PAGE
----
I think it’s self-evident that the problems with Fishtown will never disappear until its inhabitants become more active participants in the institutions of mainstream society.  But how can we make this happen?

The first step is re-invigorating civic society.  Voluntary, civic organizations should always be the first resort for advancing the welfare of the disadvantaged.  This applies not only to charitable groups but also to fraternal or mutual aid organizations.  In fact, this has been the main vehicle of social uplift for the poor throughout American history, and the US has a rich history of such voluntary, public-spirited organizations.   David Green discusses this mostly forgotten history in After the Welfare State, edited by Tom Palmer, and I recommend both his article and the book highly.

Mutual aid societies are run by members for members, and traditionally they have provided pensions, some health insurance, and help during times of economic duress.  They were especially important in providing services to African Americans and recent immigrants.  There were at least 120,000 societies in the mid-1920s, but their numbers declined dramatically after the New Deal reforms of the 1930s. 

Mutual aid societies differ in important respects from charities.  Most importantly, they are organized around a spirit of reciprocity among members, where reciprocity includes mutual obligations as well as the potential for mutual benefits.  This contrasts with both charities and government welfare programs, which are organized around a benefactor – recipient model.  That is, with government welfare and charity, one side gives and the other side receives.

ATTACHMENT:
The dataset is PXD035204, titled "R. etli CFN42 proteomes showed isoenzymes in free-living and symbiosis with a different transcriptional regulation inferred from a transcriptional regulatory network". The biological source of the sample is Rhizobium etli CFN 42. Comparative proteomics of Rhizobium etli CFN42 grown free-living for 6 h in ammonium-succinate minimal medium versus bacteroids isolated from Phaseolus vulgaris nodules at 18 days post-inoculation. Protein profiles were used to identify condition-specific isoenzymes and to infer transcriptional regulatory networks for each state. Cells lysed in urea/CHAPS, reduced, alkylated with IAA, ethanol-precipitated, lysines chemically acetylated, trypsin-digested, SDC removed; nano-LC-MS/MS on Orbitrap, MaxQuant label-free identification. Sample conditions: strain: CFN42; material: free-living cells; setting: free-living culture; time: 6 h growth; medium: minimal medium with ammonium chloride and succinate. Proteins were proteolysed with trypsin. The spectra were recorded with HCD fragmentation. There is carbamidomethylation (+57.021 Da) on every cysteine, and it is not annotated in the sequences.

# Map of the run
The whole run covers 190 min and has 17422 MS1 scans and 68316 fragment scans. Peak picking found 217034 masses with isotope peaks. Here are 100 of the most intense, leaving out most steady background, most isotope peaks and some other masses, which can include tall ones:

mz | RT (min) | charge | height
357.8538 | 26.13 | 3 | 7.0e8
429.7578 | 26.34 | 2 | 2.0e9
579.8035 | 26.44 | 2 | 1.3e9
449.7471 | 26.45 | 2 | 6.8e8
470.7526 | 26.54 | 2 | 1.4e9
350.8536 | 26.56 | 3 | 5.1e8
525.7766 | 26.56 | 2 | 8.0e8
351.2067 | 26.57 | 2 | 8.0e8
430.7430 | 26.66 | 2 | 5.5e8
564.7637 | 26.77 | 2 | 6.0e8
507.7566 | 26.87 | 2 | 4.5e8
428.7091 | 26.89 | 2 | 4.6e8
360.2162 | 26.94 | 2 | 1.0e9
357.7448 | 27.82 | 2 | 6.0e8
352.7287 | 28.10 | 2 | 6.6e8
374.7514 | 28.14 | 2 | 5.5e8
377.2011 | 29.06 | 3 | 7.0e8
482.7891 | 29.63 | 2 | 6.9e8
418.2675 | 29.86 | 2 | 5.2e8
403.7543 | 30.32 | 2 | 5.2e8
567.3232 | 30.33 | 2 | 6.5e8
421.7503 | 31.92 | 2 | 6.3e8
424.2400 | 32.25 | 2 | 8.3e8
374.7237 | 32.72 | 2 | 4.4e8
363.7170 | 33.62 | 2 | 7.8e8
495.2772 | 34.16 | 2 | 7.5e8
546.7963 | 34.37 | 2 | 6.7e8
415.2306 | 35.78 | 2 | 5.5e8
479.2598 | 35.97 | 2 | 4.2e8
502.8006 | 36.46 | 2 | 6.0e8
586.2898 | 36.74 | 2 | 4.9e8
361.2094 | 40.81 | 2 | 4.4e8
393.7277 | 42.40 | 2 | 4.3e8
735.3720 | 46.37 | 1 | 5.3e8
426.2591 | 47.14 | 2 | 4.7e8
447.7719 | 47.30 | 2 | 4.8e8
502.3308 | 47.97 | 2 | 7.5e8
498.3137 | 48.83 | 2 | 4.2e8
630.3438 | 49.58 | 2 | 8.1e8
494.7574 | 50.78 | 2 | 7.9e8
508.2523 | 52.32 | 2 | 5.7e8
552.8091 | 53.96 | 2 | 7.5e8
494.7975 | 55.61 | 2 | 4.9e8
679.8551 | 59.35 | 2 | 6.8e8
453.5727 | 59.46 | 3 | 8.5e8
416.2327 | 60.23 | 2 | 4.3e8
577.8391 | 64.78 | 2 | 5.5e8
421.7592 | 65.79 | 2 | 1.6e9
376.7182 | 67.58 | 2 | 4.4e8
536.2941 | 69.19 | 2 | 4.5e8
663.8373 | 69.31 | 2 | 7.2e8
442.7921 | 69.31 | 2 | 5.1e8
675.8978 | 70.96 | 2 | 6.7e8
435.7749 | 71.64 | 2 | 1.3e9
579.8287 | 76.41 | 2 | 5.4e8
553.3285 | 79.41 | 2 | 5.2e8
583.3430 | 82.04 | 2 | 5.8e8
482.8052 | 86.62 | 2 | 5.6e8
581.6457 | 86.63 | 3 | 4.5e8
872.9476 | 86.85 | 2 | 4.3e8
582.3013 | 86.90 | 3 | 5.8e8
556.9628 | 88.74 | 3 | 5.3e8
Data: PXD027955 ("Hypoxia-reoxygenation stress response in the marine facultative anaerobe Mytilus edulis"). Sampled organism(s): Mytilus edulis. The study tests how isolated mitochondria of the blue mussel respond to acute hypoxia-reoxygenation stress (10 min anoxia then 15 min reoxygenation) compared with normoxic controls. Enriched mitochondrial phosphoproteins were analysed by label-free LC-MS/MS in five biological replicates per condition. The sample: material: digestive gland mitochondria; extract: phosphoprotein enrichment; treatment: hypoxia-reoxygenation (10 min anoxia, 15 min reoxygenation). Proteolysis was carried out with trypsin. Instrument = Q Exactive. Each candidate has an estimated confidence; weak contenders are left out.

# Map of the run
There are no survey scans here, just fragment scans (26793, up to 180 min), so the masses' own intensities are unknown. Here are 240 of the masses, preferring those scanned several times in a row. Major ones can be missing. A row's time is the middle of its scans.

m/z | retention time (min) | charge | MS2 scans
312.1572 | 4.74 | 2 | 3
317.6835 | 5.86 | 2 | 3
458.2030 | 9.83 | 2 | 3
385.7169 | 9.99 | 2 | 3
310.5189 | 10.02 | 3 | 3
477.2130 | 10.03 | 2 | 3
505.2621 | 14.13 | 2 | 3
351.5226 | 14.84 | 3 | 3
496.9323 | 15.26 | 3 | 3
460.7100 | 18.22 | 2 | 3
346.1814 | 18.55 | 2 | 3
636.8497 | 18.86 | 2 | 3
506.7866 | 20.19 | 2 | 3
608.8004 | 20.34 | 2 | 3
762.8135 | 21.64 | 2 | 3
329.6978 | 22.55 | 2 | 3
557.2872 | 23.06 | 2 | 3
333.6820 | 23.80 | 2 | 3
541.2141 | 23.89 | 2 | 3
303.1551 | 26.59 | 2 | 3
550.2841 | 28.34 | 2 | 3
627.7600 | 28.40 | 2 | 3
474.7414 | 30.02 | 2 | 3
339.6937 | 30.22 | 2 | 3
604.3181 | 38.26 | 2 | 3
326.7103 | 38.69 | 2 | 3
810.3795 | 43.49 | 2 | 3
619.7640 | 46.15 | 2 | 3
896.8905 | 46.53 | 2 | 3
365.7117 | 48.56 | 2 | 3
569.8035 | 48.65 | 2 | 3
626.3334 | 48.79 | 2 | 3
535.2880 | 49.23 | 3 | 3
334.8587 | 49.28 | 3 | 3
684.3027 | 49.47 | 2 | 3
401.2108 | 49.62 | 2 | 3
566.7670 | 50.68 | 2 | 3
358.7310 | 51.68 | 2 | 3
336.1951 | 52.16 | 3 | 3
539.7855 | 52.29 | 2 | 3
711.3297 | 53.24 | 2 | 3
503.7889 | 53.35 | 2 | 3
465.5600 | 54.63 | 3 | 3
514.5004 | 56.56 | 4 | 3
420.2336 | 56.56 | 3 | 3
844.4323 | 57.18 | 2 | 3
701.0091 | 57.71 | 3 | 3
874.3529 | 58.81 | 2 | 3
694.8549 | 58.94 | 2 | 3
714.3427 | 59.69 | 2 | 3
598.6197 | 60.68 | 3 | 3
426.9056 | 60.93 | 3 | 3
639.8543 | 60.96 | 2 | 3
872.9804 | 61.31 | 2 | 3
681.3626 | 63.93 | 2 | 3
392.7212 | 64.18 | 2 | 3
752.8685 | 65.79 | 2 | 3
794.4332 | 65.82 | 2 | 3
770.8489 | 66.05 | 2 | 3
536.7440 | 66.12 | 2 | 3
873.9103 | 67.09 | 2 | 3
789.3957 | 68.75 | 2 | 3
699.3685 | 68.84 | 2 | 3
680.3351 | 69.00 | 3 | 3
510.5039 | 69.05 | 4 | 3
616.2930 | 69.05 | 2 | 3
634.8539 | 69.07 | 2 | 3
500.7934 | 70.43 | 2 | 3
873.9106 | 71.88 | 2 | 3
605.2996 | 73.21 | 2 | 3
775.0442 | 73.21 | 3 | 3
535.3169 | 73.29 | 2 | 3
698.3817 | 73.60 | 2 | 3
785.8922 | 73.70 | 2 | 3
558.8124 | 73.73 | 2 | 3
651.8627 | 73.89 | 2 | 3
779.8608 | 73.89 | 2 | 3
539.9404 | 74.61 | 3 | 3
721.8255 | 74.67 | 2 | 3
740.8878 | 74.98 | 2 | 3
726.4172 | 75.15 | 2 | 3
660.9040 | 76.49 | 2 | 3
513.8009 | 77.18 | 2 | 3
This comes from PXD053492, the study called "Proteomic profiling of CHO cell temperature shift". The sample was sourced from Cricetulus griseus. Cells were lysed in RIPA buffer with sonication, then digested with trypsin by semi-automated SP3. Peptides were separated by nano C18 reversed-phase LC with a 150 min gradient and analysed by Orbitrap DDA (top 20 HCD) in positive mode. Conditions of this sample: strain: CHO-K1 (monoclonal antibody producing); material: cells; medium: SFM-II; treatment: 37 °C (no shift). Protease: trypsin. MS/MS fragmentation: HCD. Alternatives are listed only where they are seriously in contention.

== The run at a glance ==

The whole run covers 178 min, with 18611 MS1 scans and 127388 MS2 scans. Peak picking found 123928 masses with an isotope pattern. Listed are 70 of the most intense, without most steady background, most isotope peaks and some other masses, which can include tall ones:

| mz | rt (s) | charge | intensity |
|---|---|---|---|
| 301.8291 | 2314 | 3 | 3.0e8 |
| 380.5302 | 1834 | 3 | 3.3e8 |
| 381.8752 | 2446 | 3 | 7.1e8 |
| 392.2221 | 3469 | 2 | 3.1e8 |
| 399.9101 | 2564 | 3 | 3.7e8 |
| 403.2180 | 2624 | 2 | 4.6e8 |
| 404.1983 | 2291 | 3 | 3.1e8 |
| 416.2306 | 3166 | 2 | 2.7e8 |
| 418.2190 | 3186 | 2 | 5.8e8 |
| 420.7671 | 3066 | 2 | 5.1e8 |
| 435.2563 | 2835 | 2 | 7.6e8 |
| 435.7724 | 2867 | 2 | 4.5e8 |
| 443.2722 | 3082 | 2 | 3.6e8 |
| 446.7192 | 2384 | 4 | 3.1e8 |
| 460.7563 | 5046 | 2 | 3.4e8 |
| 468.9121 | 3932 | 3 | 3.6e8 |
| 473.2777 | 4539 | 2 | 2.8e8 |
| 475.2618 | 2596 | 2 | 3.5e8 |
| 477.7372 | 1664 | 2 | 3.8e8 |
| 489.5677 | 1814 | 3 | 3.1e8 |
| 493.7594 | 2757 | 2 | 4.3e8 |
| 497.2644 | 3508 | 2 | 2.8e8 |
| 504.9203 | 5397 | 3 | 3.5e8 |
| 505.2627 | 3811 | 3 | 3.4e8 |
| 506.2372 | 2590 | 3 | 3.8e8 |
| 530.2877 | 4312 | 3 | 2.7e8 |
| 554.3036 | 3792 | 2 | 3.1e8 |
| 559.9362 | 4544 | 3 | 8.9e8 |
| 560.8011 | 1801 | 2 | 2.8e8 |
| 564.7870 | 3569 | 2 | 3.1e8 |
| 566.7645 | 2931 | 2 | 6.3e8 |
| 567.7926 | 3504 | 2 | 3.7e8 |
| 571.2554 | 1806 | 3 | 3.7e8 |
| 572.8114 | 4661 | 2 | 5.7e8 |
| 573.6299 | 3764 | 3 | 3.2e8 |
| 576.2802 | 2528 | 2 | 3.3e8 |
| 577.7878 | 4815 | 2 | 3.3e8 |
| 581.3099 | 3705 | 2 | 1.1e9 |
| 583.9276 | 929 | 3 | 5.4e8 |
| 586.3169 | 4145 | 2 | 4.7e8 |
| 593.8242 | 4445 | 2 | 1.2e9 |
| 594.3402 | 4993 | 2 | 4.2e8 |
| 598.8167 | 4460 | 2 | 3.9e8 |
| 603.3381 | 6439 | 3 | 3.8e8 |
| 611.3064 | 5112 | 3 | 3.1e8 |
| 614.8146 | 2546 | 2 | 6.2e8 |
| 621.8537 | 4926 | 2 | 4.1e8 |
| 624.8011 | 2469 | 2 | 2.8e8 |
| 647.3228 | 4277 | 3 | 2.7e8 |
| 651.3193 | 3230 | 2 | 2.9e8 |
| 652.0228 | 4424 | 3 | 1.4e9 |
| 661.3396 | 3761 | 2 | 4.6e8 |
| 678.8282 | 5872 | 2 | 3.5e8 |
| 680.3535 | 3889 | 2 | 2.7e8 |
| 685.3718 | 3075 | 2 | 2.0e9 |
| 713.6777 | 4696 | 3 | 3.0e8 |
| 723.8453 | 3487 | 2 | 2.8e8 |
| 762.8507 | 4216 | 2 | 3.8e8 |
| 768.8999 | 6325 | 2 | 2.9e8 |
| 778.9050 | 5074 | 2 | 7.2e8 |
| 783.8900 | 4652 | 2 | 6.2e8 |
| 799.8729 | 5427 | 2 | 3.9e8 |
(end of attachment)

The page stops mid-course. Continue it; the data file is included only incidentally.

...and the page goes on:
Conservatives and libertarians should not be reticent in arguing that reciprocity is a better means for helping the disadvantaged than relying on the coercive powers of government.  Reciprocity is really enlightened self-interest, and it promotes win-win or positive-sum outcomes for all the members of the organization.  This differs from government-based solutions, which are by their nature zero-sum outcomes where one party’s gains (the recipient) come only at the expense of another party (the taxpayer).  Mutual aid societies also naturally make people decision-makers and active participants in decisions that impact not only their own welfare, but that of the broader community. 

But while a re-invigorated civic society is critical, the political reality is that the government will remain involved in a variety of welfare programs for the foreseeable future.   There is almost no appetite in the Republican party for wholesale elimination of federal programs like Social Security, Medicare, and Medicaid, and none whatsoever in the Democratic party.  Government programs will therefore remain part of our institutional environment, but they can be transformed so that they create incentives for productive behavior, and by creating marketplaces for publicly-financed services that will lead to more active participation by recipients.
Some of these reforms are currently underway.  Perhaps the best example is the welfare reform law passed in 1996.  This law put limits on the amount of time that people could collect federal welfare.  This was done because it was increasingly recognized that the system of unlimited, lifetime welfare support was making poor people dependent on the government.  This dependence directly undermined their incentive to work and indirectly enabled illegitimacy and family breakdown.   Welfare reform is now overwhelmingly regarded as a huge success, not because it cut spending and reduced the size of government – although it did – but because it actually moved people from dependence on the government and into participation in the workplace.  Welfare reform is also a perfect case study for demonstrating the superiority of conservative/libertarian efforts to help the poor compared with those of progressives.  Yes, Bill Clinton did sign the bill into law, but we should not forget that he did over the overwhelmingly opposition of his party, who predicted it would have catastrophic consequences.